Archive by category | Genomics

Change Agent: CRISPR-flavoured fiction

Change Agent: CRISPR-flavoured fiction

It’s 2045, and the genetic editing system CRISPR has become a mainstay of society, producing everything from housecat-sized tigers to geopolitical intrigues. The United Nations has approved a sensible list of gene edits that can be legally used to eliminate specific genetic diseases from human embryos. This international concord works as well as one could expect from a sluggish bureaucracy trying to rein in a lucrative new enterprise. Before the treaty’s ink is dry, underground labs in Asia are offering “vanity edits” to parents willing to pay for smarter, healthier children. A single CRISPR snip to a gene that reduces the risk of heart disease might be routine and relatively cheap; altering the many genes that contribute to a complex feature like intelligence will cost much more.  Read more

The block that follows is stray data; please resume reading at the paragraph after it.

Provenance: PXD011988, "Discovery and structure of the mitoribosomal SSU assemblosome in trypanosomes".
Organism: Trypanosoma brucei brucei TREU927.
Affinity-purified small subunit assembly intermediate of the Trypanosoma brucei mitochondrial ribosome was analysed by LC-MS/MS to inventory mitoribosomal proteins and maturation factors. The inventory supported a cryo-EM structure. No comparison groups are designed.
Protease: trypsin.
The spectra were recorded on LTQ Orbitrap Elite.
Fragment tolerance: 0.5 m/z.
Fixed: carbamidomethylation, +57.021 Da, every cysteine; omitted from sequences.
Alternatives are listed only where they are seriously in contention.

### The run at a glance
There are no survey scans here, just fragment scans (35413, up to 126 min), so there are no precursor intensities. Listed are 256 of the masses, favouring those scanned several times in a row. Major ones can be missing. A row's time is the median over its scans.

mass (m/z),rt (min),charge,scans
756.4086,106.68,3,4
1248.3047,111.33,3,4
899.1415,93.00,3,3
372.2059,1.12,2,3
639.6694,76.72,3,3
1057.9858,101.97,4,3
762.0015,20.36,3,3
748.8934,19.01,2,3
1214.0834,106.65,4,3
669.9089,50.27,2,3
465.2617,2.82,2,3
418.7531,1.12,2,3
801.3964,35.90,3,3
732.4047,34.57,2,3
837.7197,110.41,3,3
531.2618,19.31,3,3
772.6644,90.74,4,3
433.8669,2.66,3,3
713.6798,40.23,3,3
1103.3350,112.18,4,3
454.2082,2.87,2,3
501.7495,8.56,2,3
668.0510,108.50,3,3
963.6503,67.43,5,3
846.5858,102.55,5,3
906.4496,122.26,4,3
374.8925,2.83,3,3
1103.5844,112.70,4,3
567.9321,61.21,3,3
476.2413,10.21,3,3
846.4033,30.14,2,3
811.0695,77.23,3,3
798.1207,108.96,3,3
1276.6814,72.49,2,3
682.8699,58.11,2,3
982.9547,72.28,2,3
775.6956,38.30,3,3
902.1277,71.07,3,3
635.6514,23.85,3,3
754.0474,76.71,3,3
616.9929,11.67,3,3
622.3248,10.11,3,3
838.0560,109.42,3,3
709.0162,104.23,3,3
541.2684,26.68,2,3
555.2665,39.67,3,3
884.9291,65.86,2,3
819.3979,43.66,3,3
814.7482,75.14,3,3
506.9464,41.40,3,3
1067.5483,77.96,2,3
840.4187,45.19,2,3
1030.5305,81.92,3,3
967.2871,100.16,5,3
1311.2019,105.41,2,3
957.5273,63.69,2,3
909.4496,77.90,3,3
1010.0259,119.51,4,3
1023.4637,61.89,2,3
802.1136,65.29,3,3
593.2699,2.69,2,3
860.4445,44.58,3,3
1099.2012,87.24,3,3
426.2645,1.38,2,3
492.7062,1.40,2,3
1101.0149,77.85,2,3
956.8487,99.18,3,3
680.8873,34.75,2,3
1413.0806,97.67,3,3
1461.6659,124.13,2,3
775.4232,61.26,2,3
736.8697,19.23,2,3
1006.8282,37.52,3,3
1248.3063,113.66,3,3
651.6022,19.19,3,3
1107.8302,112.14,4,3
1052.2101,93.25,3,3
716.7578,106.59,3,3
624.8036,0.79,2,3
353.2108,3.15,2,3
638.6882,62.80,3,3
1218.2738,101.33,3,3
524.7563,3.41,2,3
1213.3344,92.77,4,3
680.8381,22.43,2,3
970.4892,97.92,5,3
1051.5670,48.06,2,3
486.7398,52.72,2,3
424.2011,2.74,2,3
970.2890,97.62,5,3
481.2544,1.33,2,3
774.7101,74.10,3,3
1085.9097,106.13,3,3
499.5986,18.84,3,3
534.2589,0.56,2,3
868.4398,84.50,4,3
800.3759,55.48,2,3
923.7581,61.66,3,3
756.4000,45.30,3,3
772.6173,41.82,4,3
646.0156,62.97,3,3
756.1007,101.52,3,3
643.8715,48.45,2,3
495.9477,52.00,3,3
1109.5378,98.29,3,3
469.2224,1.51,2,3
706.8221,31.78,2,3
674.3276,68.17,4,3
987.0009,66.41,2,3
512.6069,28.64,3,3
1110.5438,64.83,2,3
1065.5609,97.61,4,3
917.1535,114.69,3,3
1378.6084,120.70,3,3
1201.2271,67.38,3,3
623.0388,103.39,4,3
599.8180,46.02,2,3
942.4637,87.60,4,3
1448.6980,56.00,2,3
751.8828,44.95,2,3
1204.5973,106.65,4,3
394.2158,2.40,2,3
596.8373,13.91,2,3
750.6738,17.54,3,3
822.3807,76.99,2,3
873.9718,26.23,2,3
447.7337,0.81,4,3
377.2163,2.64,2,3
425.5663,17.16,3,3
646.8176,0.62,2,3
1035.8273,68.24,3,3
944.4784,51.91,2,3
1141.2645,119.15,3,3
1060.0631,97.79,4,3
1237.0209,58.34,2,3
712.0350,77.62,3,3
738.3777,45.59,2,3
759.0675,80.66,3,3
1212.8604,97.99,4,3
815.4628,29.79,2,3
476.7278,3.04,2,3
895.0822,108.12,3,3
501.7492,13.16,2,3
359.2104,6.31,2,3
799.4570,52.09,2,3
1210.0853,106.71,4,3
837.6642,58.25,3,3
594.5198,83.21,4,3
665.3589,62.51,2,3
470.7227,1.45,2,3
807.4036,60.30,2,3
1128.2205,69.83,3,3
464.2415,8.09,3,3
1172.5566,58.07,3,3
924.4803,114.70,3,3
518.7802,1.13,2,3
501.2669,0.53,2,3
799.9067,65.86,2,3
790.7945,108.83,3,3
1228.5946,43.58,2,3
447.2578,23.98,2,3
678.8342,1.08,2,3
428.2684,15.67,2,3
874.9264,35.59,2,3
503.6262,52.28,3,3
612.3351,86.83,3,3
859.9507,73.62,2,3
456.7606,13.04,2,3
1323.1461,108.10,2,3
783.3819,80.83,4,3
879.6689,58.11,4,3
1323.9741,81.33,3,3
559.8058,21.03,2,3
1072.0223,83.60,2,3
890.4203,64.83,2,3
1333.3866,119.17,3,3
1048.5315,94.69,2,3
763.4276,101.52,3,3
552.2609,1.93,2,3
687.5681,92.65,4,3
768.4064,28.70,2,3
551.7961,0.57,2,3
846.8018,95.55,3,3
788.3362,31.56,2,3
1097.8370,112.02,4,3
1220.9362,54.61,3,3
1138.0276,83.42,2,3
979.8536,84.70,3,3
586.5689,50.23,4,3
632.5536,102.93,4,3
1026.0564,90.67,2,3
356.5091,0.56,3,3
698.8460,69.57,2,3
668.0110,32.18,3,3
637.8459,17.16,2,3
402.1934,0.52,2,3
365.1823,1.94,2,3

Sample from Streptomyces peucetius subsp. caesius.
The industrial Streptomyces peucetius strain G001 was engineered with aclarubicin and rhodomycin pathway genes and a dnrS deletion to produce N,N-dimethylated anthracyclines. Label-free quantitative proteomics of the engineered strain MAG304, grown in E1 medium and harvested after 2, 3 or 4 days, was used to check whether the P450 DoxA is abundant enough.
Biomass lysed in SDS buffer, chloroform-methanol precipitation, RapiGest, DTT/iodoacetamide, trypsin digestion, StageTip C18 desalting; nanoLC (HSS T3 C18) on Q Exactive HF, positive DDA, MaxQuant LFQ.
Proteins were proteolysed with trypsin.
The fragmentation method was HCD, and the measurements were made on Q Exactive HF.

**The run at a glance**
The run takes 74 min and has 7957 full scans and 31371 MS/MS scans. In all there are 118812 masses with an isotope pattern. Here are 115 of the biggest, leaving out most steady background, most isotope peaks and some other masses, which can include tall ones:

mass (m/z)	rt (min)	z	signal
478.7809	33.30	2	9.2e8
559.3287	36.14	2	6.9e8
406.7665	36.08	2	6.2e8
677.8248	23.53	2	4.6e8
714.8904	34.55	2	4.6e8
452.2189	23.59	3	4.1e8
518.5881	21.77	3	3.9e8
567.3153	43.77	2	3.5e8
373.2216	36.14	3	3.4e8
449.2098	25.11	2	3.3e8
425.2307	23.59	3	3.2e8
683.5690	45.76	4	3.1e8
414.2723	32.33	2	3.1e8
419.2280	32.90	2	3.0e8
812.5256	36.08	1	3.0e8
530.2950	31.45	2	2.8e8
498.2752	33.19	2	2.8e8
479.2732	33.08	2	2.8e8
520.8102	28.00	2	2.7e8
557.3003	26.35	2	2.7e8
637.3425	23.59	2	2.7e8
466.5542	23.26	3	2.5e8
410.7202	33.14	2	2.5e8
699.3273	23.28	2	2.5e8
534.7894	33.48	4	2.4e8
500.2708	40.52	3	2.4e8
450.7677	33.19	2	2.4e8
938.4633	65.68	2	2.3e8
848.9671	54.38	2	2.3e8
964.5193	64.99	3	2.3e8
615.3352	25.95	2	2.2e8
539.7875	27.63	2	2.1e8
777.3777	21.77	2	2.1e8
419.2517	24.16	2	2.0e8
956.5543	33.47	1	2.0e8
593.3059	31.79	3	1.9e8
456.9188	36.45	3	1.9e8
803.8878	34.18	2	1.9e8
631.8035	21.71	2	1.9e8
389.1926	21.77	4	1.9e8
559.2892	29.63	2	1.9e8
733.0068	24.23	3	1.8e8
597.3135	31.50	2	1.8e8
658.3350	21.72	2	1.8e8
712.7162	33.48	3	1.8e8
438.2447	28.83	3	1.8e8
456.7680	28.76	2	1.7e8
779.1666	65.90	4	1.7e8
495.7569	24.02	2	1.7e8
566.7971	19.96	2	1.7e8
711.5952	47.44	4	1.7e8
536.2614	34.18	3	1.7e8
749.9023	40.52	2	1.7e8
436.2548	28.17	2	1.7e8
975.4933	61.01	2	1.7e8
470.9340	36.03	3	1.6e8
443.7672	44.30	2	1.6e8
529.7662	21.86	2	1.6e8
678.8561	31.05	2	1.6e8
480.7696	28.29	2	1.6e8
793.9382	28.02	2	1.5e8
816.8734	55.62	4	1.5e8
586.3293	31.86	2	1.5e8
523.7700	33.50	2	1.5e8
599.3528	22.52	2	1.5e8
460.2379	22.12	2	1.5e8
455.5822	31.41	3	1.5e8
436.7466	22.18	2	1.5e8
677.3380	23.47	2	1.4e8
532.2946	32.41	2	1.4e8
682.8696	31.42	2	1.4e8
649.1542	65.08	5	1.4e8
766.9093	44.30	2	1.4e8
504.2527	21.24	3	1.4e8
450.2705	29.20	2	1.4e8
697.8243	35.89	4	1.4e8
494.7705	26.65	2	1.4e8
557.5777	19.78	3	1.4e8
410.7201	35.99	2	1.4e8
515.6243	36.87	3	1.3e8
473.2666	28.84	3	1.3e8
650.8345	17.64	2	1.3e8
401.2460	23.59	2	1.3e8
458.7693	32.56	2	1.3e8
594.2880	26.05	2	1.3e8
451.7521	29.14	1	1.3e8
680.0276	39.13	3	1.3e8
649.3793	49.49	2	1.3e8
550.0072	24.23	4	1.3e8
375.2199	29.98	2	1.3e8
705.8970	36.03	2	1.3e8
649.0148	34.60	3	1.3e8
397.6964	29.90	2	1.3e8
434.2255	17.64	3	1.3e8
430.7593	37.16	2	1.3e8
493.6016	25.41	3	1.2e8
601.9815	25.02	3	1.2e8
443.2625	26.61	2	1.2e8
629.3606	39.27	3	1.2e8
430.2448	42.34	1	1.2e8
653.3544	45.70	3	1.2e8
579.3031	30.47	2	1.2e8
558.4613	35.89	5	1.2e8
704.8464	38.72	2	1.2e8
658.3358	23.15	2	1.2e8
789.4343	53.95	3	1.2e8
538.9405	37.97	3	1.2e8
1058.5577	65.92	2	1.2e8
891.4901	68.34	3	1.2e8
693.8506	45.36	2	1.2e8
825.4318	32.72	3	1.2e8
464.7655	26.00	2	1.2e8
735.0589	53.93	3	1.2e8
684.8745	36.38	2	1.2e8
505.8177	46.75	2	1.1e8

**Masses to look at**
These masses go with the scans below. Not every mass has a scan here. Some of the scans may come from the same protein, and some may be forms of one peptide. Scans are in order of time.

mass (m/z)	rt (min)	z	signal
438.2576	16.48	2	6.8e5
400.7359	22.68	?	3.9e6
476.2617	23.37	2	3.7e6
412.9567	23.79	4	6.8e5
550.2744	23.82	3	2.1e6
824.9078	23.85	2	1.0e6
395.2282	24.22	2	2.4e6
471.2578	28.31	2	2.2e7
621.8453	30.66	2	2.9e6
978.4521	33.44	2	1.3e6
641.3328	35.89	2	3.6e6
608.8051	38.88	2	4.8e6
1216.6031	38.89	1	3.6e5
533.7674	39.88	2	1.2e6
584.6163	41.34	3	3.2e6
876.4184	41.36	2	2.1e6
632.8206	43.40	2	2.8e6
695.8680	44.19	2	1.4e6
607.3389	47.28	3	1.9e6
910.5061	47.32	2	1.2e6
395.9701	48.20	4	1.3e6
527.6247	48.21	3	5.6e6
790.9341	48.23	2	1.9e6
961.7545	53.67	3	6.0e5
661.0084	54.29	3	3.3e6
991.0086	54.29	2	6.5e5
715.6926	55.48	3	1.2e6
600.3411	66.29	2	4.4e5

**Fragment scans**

Metaphor and message

On the trail of the 'ghostly neutrino': the Daya Bay Neutrino Experiment near Hong Kong.

In this week’s Spring Books special — 6 reviews, 10 books, immeasurable reading pleasure — historian of genetics Nathaniel Comfort assesses a trio of new works on genomics, led by John Parrington’s The Deeper Genome. Comfort is dismayed by the outworn terminology we keep trotting out to describe our messy, dynamic, ‘junk’-ridden inner Universe. What’s needed, he asserts, is fresh, accurate imagery, nippy enough to keep up with the evolving science.  Read more